Sam researches and discovers a weapon that can aid in their fight against Amara. It disappeared while being transported by an American submarine during WWII held by a Woman of Letters named Delphine. Lucifer as “Castiel” is convinced by Dean to utilize time travel and sends Dean back to the day the submarine was attacked and destroyed. He convinces Delphine to turn the artifact, a piece of the Ark of the Covenant to him and remove all sigils that block “Castiel” from retrieving him. Meanwhile, Lucifer tires of his charade and reveals to Sam who he is before trying to kill him. Castiel resists long enough explain why he let Lucifer out. When Lucifer reemerges he returns Dean to the present and attempts to claim the artifact for himself, but as it was used by Delphine to destroy the German warship attacking them, it’s rendered inert. Sam expels Lucifer from the bunker and Dean is left greatly saddened at the sacrifice by both Delphine and the men of the USS Bluefin.
I never consider time travel a necessity on this show, but it’s a tool to push certain plot points along and never as a means to erase or change historical or canonical points of time. While I thought Lucifer’s guise would continue late into the season, it appears we’re going a different route. There’s good things to take away from this episode, but I also wonder if the toll on Dean is a bit overly dramatic given his sentiments and time bonding with Delphine and the crew. By the end, we’re given a real sense of hopelessness even though Dean presses on to stop Lucifer and Amara. That in itself is the selling point with why this episode worked.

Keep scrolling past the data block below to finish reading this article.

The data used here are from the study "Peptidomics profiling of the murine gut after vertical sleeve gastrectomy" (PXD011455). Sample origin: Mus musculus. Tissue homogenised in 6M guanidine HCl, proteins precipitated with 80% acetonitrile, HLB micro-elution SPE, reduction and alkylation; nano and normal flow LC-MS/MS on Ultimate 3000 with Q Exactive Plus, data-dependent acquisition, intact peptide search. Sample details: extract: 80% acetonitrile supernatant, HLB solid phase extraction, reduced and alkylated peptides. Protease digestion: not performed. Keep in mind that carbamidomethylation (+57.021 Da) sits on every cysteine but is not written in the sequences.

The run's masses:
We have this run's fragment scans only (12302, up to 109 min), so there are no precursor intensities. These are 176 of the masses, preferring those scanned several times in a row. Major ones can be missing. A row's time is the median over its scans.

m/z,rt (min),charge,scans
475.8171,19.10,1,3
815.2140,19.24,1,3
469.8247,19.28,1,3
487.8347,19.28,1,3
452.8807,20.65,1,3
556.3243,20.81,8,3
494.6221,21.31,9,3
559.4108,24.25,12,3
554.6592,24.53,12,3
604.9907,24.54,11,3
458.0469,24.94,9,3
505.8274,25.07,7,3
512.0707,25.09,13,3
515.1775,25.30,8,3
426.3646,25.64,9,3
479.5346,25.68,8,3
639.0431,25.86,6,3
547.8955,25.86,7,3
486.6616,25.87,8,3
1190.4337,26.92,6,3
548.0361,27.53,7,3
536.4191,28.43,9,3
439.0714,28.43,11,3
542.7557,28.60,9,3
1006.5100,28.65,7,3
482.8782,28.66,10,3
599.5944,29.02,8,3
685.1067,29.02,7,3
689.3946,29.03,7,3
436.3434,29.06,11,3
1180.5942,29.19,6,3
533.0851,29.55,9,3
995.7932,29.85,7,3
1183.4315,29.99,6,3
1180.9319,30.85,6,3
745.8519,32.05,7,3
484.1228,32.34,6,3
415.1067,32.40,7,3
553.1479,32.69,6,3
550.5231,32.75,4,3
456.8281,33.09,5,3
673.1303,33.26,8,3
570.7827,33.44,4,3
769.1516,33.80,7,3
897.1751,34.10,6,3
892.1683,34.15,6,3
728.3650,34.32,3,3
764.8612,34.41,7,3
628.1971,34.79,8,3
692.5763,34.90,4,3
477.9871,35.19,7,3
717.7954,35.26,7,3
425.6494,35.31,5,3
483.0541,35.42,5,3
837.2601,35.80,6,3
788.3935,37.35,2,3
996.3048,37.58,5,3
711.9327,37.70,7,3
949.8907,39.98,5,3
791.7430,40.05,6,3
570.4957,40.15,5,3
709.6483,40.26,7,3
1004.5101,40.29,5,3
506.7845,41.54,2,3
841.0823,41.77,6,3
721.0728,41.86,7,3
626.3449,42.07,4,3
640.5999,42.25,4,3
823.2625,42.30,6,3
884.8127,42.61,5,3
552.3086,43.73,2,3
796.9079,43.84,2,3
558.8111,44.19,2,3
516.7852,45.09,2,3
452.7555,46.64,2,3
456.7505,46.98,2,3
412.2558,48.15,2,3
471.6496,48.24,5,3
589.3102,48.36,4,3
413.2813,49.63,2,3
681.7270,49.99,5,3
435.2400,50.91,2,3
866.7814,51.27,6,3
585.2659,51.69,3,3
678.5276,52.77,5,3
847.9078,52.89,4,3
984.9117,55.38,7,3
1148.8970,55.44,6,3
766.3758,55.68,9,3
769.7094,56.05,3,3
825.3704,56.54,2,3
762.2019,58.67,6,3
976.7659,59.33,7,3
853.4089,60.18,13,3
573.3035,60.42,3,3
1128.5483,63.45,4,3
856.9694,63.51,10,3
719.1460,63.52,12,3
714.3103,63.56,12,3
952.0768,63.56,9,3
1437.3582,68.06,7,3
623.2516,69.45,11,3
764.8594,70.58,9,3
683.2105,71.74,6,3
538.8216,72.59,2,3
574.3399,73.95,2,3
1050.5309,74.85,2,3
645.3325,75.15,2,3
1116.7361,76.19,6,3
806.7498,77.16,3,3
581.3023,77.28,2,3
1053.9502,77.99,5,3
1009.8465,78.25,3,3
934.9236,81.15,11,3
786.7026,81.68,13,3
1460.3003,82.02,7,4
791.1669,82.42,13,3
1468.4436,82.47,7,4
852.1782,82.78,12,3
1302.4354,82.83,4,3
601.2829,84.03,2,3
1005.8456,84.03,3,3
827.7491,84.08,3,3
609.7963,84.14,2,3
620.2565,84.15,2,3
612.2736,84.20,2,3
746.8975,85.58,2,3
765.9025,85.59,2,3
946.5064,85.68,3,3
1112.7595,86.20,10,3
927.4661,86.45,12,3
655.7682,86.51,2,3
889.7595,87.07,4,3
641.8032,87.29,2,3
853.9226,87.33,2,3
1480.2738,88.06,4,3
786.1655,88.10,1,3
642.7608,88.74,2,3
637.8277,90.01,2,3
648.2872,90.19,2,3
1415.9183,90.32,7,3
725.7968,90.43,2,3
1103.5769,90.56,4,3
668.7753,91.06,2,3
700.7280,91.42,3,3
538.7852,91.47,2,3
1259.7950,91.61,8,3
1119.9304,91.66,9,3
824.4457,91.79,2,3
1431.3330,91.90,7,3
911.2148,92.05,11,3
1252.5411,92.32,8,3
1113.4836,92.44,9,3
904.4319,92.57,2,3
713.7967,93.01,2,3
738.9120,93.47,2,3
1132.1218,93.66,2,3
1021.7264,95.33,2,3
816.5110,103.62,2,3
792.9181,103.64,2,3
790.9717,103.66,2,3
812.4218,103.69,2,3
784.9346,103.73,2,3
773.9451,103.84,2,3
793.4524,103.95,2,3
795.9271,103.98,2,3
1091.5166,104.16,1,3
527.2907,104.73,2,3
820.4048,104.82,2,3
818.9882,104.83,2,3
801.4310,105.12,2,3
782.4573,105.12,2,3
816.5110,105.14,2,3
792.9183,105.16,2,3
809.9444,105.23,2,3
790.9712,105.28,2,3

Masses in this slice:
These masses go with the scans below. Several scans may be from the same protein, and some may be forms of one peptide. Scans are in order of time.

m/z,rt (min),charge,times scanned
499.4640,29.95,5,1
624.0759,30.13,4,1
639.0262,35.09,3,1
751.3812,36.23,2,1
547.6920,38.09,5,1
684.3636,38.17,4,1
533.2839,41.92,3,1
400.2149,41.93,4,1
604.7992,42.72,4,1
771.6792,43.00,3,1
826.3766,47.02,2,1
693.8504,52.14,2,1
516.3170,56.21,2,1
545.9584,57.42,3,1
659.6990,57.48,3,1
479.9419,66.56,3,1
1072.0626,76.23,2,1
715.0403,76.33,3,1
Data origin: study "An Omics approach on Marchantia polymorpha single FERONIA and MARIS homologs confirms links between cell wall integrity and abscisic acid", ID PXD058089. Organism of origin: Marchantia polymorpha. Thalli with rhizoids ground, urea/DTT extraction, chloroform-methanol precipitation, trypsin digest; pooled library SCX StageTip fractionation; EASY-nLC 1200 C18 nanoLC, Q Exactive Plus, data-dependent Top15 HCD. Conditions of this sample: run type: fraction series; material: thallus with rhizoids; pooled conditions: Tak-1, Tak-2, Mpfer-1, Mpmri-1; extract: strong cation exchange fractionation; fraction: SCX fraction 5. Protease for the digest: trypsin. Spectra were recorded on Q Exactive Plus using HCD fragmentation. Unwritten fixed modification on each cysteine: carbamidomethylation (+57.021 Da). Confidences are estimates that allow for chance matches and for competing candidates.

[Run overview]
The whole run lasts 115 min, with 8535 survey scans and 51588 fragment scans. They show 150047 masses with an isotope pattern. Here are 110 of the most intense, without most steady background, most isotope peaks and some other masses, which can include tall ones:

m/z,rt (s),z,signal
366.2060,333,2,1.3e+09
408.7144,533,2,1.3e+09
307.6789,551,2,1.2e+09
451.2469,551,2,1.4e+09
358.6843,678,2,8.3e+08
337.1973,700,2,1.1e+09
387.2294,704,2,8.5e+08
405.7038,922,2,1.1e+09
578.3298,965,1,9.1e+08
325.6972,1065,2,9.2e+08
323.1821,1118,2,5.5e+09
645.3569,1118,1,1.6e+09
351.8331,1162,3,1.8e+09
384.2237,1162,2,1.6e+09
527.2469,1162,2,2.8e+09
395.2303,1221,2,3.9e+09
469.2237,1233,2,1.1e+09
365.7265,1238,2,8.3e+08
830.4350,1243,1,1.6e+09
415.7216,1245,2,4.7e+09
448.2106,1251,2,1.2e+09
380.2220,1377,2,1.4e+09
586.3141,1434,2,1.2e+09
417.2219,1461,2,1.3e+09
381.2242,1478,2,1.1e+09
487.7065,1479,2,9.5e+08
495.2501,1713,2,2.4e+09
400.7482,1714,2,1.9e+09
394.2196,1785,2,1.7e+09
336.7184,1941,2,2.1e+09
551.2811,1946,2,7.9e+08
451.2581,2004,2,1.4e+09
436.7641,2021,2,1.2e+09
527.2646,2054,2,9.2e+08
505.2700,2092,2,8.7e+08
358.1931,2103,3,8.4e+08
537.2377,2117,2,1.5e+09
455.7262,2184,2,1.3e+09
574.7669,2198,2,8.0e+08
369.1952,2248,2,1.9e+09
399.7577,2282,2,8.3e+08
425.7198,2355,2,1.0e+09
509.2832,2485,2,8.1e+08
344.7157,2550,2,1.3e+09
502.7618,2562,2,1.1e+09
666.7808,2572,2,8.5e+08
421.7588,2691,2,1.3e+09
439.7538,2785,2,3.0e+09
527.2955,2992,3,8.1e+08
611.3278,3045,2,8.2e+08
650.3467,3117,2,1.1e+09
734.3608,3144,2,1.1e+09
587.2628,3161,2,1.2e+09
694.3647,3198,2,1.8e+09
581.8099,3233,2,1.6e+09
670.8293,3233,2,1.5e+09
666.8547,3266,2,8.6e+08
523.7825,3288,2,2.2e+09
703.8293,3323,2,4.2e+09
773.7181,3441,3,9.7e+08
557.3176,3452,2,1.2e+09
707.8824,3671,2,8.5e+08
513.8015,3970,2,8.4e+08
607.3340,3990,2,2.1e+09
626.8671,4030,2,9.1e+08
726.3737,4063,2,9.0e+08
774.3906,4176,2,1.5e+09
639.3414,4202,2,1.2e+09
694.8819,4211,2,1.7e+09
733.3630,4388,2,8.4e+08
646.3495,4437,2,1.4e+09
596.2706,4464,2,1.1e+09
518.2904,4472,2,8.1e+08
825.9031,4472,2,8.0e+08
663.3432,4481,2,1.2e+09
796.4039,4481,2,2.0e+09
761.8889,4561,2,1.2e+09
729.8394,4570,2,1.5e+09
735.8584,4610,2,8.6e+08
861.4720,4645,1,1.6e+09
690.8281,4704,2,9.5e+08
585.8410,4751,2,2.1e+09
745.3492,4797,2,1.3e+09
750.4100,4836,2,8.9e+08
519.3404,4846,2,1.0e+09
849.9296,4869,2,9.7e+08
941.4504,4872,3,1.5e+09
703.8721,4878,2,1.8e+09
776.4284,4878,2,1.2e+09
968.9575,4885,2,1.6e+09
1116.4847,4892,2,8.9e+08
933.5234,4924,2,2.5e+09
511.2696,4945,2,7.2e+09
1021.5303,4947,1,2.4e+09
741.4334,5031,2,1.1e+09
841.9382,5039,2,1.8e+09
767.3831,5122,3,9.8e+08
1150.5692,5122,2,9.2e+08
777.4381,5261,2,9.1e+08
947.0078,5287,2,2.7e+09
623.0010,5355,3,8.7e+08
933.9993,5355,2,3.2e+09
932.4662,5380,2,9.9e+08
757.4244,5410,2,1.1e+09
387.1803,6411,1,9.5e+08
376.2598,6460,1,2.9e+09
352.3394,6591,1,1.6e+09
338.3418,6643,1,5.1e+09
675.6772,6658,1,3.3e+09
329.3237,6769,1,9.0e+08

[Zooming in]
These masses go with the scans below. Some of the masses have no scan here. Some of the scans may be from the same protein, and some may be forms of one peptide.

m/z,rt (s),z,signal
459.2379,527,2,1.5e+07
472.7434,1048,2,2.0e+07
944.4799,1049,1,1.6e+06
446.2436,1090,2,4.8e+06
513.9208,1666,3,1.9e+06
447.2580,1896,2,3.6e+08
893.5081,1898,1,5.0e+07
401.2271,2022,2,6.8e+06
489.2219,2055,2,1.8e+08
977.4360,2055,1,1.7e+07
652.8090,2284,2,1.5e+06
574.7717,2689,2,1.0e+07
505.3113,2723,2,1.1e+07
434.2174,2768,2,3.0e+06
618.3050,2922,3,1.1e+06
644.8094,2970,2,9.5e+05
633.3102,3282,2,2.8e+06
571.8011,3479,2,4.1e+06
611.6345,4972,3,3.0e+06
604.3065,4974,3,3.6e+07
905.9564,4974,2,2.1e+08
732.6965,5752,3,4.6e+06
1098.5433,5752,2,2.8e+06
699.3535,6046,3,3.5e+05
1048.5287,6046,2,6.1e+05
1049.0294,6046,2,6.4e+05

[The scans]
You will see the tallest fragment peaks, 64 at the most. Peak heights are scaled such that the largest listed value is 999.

I much prefer this kind of progression with how Lucifer grows fed up with his disguise. I was expecting Sam to be weary with how Castiel was able to return and save Dean needing Archangel power, but that wasn’t a clue that was necessary. Instead, Lucifer bypasses more episodic charades and comes clean with every intention to destroy the brothers right then and there. This means, from here on out, he can strike at any time, and he should because he’s the Devil and he shouldn’t being playing anymore games with the brothers. I believe any chance for an alliance is gone which puts the Winchesters on a serious deficit against two forces of evil.